Volkswagen E-Bugster Hitting the "on" button on this car (because in the future, all cars will be started the same way you start up a laptop) makes the interior flash blue like you've just stepped into a light cycle from TRON. Check the video, below, for the full effect. Paul Tan's Automotive News reports: The car’s central electric module weighs just 80 kg, and juice for the motor is stored in a lithium-ion battery whose modules are housed in a space-saving location behind the front seats. The battery has an energy capacity of 28.3 kWh, offering the car a 180 …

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A traffic light that knows the difference between bikes and cars

No matter how strong a cyclist's legs are, a bike cannot go as fast as a car. Duh, right? But traffic lights are not as smart as humans, and they do not instinctively understand that. So they’re programmed to assume leg-powered vehicles can make it safely through lights in the time allotted to things with engines. Luckily, some human was smart enough to invent the Intersector --  a traffic light that respects the difference between bikes and cars. A few California towns are installing these suckers, which measure the speed and dimension of objects rolling towards them in order to …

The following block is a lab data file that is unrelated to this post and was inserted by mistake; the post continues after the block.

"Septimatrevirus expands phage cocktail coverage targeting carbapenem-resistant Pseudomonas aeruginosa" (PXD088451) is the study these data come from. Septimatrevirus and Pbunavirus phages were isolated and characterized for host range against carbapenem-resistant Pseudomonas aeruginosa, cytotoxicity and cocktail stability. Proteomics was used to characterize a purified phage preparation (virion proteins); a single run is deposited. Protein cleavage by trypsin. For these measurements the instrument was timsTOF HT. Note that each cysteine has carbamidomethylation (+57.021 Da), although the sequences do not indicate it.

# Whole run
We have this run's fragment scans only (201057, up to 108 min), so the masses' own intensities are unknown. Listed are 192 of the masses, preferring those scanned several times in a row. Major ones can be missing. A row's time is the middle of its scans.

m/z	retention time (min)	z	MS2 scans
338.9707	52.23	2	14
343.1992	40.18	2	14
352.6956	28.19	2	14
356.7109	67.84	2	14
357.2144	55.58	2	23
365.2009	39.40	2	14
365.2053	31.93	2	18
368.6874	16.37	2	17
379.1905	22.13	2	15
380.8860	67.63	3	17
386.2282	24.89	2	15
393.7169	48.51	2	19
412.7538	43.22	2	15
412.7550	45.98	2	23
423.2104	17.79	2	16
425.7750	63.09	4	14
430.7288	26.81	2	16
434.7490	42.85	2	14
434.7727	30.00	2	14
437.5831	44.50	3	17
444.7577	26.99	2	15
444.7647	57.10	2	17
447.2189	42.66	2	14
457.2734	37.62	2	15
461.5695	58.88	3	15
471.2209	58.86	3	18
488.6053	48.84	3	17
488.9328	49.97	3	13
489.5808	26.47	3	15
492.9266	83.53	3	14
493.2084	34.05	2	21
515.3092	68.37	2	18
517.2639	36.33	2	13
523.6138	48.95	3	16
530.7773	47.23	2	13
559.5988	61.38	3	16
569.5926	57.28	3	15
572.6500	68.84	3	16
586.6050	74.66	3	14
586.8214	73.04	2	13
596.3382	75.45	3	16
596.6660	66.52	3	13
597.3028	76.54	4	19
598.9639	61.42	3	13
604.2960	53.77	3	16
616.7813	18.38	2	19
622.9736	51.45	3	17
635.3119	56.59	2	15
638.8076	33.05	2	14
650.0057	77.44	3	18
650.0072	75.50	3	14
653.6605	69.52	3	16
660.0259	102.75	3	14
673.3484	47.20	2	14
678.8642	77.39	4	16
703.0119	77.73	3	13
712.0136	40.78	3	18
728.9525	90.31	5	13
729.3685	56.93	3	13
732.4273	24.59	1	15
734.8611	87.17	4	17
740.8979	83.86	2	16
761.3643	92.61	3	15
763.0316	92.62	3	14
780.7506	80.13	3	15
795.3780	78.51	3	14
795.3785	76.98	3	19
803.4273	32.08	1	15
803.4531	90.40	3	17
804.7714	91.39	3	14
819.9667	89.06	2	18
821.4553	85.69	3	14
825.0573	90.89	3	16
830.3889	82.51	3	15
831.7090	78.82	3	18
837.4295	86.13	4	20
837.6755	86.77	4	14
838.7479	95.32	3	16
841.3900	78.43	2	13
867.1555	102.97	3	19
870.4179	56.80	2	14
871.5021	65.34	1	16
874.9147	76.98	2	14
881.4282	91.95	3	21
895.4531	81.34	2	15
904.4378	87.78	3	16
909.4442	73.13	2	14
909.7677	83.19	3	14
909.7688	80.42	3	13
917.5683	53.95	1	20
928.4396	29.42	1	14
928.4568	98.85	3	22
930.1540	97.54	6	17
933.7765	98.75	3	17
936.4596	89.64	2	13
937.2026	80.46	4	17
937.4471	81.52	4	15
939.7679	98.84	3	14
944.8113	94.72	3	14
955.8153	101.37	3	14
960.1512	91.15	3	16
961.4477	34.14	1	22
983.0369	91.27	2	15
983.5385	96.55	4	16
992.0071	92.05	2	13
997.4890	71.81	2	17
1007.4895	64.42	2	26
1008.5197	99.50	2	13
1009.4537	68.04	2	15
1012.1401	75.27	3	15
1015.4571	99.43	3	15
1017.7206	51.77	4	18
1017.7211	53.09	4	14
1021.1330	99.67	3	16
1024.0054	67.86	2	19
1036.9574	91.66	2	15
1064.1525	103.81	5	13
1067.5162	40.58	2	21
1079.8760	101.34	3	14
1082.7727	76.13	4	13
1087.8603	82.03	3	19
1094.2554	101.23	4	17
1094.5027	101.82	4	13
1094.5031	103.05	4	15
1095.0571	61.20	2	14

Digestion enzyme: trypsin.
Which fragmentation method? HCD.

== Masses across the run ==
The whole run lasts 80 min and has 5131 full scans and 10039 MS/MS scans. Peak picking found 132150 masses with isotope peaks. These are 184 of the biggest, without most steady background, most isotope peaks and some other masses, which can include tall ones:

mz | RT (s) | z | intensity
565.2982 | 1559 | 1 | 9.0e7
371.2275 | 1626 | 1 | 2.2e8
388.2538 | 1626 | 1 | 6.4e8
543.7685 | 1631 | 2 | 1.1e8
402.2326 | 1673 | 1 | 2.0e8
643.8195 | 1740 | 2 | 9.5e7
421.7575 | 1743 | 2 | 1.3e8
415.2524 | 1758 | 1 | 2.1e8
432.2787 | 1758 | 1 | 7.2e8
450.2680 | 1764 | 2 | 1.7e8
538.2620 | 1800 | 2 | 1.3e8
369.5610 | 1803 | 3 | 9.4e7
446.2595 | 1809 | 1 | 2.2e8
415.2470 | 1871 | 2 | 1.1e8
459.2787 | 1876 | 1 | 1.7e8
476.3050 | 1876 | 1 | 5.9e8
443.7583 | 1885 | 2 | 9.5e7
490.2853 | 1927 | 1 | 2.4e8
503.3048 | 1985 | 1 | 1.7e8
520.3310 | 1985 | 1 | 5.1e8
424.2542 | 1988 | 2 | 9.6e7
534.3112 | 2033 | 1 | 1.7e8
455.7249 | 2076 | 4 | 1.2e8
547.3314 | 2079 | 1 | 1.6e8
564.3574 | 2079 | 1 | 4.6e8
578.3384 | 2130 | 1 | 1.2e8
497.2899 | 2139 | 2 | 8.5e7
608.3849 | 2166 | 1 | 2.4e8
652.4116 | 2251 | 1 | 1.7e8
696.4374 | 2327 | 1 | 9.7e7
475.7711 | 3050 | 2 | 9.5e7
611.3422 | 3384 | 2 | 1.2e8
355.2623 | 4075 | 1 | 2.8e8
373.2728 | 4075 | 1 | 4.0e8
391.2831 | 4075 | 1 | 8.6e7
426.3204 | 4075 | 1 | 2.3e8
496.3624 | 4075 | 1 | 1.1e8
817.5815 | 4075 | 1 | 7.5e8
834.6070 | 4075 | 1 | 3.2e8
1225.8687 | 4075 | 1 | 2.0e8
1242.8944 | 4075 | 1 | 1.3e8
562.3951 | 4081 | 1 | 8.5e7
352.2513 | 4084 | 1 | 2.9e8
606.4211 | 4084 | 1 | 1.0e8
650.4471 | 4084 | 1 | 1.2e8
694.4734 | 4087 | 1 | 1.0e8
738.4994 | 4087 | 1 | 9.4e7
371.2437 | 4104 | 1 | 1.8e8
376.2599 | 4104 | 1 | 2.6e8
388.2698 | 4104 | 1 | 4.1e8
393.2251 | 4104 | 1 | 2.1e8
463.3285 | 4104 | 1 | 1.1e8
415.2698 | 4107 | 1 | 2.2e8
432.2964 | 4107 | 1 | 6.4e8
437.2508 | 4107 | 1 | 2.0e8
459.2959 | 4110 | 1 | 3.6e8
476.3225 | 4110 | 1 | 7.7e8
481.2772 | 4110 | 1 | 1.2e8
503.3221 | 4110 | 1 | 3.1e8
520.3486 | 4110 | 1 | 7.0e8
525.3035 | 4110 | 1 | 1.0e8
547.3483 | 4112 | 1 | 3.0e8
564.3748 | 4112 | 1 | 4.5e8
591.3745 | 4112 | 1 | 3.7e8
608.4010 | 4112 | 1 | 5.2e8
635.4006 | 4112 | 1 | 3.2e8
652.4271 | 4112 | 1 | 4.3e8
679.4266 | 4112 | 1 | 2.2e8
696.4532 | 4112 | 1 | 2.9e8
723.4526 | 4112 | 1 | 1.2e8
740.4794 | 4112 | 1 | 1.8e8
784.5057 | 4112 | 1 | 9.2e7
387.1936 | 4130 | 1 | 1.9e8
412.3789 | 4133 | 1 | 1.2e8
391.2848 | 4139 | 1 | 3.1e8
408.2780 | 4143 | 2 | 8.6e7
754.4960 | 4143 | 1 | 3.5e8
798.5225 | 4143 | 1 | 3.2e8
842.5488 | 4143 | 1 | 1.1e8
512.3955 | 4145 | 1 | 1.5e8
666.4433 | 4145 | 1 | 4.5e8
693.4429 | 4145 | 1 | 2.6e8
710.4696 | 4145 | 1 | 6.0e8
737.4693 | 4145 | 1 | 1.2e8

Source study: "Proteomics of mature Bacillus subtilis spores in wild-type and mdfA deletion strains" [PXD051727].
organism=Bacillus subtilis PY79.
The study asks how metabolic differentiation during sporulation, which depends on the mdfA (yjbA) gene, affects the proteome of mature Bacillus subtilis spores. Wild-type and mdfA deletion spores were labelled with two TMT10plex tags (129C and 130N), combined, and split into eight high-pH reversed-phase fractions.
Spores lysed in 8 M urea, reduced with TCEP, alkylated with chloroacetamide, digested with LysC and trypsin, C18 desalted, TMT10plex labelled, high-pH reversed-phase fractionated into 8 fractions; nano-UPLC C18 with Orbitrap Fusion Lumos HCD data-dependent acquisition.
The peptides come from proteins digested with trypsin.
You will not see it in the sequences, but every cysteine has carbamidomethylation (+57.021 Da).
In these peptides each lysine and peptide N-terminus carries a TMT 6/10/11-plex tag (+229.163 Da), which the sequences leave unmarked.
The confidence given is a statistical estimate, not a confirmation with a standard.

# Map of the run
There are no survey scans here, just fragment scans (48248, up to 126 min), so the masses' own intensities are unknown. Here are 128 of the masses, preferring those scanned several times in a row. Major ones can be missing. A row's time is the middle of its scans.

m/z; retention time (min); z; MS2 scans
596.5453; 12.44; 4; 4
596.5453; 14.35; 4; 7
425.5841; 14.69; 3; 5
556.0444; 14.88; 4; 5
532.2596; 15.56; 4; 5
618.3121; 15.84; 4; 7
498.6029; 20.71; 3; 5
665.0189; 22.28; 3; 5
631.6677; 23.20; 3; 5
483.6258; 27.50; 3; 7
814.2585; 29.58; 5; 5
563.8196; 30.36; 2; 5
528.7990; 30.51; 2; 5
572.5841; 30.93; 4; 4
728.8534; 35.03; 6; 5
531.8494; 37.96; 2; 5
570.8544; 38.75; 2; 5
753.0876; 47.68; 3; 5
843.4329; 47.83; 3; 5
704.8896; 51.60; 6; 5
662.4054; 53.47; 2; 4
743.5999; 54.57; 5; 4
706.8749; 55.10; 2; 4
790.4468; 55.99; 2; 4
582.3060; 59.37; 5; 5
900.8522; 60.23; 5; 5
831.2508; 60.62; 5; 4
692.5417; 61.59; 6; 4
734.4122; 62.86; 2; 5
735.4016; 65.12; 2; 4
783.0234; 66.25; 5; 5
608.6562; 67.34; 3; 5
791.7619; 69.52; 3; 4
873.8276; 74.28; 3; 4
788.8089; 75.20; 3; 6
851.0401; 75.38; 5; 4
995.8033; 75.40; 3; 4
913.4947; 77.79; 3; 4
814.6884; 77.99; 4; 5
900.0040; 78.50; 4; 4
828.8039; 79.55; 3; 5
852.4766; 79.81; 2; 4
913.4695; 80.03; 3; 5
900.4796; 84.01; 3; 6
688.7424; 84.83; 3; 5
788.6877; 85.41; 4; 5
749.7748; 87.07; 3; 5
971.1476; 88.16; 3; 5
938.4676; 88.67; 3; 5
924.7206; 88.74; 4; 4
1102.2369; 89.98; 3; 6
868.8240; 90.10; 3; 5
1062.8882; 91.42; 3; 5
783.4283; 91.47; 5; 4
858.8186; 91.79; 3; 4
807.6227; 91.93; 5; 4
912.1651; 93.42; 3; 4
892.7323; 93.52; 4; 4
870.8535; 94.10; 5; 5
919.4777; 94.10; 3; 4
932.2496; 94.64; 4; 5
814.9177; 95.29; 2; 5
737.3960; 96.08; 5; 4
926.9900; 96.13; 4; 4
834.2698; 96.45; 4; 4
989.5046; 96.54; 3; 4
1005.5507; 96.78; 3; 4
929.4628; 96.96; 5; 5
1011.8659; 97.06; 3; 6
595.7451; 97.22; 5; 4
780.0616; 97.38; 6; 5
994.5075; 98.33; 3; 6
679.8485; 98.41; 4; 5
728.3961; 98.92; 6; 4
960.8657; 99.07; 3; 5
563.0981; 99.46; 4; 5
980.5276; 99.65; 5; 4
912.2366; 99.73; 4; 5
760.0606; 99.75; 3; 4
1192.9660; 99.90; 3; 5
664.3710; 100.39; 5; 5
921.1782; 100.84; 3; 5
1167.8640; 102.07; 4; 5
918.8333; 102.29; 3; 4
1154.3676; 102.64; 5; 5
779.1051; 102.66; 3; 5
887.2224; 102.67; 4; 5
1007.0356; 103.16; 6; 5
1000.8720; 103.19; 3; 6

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This electrical socket spits out your power-sucking plugs

The PumPing Tap does not like wasted power. It's an electrical socket with a spring-loaded ejector seat, which pops plugs right out if they're slowly sucking energy when not in active use. The idea is to combat vampire power, the massive amount of energy slowly sapped by idling gizmos, like microwaves that aren’t cooking or chargers that aren’t charging anything. The PumPing Tap (which is still in the design stage, sadly) monitors the flow of energy, and if you don't use a device for 10 minutes -- ptooie! -- it's unplugged. Ten minutes seems like a pretty short window in …